The Sorona® polymer is also engineered for built-in stain resistance. Unlike other fibers that receive topical applied-on stain repellents, the SmartStrand® technology is part of the fiber and won't wear off after repeated cleaning.
It's relatively new in the marketplace so only time will tell how this new fiber holds up in the long run.
More information about Mohawk® carpet can be found on our Mohawk page (it will bring you to another page on this website).
It's characterized by the use of the more durable Type 6,6 nylon fiber. It's also tested and certified for stain resistance, fading and wear. In fact, Wear-Dated® carpet is actually tested by having people walk on it the equivalent of 20,000 times to obtain realistic results. Most "foot traffic" tests are usually simulated, using something called a Hexapod test whereby a machine tries to simulate the effects of long term foot traffic.
Wear-Dated® fibers are engineered for specific roles; Durasoft for a soft feel, Traffic Control with tighter yarn twists for greater resistance to high traffic and ThermaSealed staple fibers for better performing Berber (looped) carpets.
What makes KaraStep Prima stand out is that it has a higher density than average cushions (10lbs per cubic foot as compared with the Carpet Cushion Council's minimium recommendation of approximately 5 to 6 pounds).
It's also made from something called froth polyurethane, a visco-elastic memory foam. That's just high-tech language to describe a dense kind of foam that easily conforms to any shape but bounces back. You may have seen ads for bed mattresses made from this material. When you compare this type of cushion to standard rebond cushion, you'll both see and feel a difference.
Other benefits associated with the Prima cushion include the fact that it's 100% recyclable, it's antimicrobial and hypoallergenic. It also carries the Green Label certification for low VOC emissions (volatile organic compounds) from the Carpet and Rug Institute.
More information about Karastan® carpet can be found on our Karastan web page.
Synthetic carpeting isn't the "greenest" product around as the vast majority of it is made from petrochemicals. It takes large amounts of water to manufacture carpeting as well as a significant amount of energy.
Add to that, it doesn't easily lend itself to the recycling process and most used carpets end up in landfills. It can't biodegrade either (unless it's wool) so it'll be there forever.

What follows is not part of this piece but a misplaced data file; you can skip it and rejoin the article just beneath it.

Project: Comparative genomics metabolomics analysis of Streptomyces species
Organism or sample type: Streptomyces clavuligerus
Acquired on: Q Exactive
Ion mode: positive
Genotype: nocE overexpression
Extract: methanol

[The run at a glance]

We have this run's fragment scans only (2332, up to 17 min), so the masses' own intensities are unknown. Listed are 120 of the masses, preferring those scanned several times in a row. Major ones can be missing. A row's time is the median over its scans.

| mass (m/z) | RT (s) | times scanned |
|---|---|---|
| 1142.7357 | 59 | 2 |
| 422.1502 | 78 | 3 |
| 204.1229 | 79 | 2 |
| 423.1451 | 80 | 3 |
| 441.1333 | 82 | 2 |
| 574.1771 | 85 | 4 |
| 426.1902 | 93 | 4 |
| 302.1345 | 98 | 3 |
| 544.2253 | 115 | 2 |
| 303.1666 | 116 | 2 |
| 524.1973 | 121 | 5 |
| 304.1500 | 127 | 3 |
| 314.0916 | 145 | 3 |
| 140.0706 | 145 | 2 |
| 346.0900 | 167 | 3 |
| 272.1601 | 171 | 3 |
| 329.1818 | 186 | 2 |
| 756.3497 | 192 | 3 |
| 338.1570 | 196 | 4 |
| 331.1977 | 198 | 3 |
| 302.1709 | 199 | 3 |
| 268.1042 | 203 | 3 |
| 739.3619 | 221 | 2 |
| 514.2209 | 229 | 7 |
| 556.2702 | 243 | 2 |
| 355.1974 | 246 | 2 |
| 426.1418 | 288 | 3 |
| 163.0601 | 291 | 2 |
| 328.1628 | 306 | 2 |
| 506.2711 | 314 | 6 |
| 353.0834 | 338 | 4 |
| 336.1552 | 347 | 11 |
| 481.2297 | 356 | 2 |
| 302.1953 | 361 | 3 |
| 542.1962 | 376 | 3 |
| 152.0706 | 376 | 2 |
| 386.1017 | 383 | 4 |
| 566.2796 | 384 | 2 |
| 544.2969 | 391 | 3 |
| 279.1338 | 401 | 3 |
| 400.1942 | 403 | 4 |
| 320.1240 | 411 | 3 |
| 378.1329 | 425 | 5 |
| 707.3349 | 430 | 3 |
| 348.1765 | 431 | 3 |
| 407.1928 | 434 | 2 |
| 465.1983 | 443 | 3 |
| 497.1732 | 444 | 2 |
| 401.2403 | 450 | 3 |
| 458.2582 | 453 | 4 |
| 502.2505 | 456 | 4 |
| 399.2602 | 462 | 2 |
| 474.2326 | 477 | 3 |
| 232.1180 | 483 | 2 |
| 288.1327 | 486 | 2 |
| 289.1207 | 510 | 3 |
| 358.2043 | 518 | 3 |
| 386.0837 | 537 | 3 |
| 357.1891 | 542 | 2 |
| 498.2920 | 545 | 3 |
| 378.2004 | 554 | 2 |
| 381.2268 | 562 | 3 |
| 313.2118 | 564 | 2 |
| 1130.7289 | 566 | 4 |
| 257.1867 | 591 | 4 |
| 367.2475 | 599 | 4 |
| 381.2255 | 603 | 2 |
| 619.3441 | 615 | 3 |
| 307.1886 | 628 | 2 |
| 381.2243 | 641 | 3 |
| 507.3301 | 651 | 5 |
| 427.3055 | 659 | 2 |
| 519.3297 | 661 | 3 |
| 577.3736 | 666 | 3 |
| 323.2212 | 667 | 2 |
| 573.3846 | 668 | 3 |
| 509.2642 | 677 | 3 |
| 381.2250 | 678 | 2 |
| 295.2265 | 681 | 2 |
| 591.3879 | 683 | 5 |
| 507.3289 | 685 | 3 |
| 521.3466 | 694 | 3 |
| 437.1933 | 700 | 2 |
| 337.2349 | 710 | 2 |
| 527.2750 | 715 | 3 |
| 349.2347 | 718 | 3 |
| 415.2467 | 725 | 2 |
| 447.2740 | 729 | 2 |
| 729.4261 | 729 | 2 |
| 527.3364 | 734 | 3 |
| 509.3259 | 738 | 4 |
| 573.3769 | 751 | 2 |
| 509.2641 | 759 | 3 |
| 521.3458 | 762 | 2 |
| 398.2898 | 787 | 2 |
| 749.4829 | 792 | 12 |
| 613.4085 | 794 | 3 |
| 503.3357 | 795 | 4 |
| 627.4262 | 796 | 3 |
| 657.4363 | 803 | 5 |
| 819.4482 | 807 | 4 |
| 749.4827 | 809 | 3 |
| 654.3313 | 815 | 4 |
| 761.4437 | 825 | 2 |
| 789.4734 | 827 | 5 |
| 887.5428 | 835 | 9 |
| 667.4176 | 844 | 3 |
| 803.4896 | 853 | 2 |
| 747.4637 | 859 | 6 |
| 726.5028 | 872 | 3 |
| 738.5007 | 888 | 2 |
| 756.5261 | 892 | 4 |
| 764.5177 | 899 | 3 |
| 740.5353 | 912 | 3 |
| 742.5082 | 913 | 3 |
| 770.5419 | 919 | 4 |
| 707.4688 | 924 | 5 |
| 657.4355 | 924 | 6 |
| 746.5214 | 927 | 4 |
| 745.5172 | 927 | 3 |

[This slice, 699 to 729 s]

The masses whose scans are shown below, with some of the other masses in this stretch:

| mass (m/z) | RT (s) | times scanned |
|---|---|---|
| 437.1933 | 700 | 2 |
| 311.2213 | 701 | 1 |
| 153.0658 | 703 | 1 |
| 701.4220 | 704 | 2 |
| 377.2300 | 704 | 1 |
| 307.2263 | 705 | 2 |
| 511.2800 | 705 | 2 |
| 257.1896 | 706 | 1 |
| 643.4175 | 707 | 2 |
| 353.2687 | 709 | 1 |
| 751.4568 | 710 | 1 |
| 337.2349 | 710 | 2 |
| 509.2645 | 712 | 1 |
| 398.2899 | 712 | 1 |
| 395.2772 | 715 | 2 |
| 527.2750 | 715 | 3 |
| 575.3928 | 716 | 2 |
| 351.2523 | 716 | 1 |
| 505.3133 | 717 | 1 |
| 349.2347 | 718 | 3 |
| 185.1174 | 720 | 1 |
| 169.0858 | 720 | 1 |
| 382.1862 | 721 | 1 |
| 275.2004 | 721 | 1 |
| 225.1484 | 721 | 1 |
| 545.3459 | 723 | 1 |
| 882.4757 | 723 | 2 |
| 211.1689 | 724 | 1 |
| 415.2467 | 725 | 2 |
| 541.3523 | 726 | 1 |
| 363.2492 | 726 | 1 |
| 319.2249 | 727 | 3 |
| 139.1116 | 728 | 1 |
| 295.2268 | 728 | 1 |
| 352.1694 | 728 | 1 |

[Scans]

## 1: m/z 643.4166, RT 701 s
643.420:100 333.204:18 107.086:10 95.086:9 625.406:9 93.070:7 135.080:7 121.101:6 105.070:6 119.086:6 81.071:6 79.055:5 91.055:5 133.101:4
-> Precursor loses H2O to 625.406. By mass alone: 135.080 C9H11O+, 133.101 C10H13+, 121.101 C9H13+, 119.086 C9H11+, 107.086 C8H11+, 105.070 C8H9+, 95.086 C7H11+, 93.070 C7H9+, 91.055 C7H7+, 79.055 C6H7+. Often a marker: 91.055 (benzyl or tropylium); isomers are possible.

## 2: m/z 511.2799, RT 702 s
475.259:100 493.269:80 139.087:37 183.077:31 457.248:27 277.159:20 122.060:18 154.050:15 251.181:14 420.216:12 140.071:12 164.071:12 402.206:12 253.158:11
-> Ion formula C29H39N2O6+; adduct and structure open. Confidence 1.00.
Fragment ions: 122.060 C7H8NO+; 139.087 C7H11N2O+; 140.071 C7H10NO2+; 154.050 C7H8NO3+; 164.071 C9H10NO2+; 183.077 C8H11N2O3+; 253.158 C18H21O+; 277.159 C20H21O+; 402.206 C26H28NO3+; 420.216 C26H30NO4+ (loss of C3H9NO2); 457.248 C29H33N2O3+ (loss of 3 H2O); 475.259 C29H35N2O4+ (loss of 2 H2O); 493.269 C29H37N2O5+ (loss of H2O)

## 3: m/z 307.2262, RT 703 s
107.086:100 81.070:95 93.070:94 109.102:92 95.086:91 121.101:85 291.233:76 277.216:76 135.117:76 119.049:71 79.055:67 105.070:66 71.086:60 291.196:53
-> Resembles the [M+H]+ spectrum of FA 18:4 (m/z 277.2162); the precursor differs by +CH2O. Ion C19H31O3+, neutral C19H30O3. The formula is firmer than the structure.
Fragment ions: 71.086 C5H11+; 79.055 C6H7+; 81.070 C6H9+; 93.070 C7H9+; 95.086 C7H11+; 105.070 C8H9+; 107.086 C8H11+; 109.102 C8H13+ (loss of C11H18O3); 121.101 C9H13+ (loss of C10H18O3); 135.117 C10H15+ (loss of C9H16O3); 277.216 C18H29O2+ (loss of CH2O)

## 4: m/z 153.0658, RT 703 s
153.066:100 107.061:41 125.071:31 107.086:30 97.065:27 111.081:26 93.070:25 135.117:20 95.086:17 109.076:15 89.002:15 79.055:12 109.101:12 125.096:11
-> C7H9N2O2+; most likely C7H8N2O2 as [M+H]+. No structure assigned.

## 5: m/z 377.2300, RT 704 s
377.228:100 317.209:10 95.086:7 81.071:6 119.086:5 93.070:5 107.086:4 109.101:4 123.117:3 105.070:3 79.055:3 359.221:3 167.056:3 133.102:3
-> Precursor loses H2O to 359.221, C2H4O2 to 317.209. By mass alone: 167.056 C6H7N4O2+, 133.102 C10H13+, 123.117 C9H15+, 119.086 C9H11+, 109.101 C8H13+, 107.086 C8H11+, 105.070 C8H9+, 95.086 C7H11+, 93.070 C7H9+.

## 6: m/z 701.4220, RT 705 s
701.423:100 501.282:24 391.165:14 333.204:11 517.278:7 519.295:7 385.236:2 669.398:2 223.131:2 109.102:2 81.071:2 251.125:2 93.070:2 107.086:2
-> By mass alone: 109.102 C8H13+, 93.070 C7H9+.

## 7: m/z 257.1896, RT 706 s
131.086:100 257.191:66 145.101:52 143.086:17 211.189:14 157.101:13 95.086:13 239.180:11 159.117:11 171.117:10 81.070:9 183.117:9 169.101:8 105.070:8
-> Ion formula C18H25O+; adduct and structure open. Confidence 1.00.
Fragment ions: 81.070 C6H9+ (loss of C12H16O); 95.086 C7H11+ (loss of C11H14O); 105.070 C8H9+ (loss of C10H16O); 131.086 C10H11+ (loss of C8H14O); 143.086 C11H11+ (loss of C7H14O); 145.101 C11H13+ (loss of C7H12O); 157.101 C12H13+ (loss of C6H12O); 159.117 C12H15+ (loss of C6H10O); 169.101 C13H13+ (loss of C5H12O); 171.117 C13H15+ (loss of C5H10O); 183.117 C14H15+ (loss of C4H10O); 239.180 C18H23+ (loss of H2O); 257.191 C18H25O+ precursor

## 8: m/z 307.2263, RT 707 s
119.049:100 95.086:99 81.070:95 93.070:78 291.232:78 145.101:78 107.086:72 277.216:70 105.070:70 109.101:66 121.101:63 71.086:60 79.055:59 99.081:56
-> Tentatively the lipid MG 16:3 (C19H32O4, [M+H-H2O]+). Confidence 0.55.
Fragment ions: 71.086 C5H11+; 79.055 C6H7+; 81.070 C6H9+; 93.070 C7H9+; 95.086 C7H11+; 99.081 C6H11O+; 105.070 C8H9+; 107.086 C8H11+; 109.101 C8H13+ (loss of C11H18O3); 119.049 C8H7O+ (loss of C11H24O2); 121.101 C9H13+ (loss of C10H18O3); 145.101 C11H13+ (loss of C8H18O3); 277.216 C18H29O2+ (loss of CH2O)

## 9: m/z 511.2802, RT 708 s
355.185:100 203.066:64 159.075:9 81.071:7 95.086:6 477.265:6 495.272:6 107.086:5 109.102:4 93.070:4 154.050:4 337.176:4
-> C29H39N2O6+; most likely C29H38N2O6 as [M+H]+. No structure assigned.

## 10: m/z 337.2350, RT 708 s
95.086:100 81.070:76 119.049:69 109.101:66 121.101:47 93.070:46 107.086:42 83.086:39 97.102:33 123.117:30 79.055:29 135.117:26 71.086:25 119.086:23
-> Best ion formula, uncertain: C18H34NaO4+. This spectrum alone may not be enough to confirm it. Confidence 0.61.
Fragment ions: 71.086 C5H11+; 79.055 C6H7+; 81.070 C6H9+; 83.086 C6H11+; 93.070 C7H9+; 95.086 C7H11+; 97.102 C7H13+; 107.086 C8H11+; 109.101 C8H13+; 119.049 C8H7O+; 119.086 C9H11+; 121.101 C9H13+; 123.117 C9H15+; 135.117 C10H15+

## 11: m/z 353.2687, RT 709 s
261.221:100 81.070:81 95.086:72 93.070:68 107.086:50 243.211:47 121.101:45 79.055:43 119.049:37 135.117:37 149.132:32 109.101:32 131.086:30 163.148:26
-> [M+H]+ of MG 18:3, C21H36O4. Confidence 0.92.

No need to feel guilty however as things are changing and the 'green' movement has reached the carpet industry. It still has a way to go but there are some things you can do if you want to soften the environmental footprint of your choice.
The Carpet America Recovery Effort (CARE) has a resource finder page on their website where you can locate your nearest used carpet collector in the United States. CARE is a joint government-industry effort to increase the amount of carpet recycling and reduce waste.
With synthetic fibers like nylon and polyester, greener choices involve buying a floor covering made with some recycled content.
Mohawk® uses recycled plastic bottles in their carpets made from the everSTRAND™ fiber. The fiber is made using the PET material that plastic bottles are made from. Other companies like Beaulieu® of America also use PET content in some of their products. If there's any drawback it's that the material is polyester and not nylon. While polyester has it's good points it also has some drawbacks as well.
Mohawk also makes carpeting with the DuPont™ Sorona® fiber, a third of which is made with renewable corn-based resources.
Some Shaw® products also contain recycled content of the nylon variety. Shaw Industries established their Evergreen Nylon Recycling Facility in Augusta, Georgia which recycles Type 6 nylon rugs into the raw material needed to create new nylon carpeting. You'll see the universal recycling symbol on Shaw products that contain recycled content.
When you look at carpet warranties you'll usually see coverage for things like stains, wear, texture loss and sometimes static properties. What's possible to misunderstand however is that the warranty coverage is really only for gross failures in these categories.
Typically the warranty won't cover typical wear and tear nor matting or crushing or even some staining. If your warranty expectations are unrealistic, you may be disappointed. That's why it's important to read and understand the warranty closely.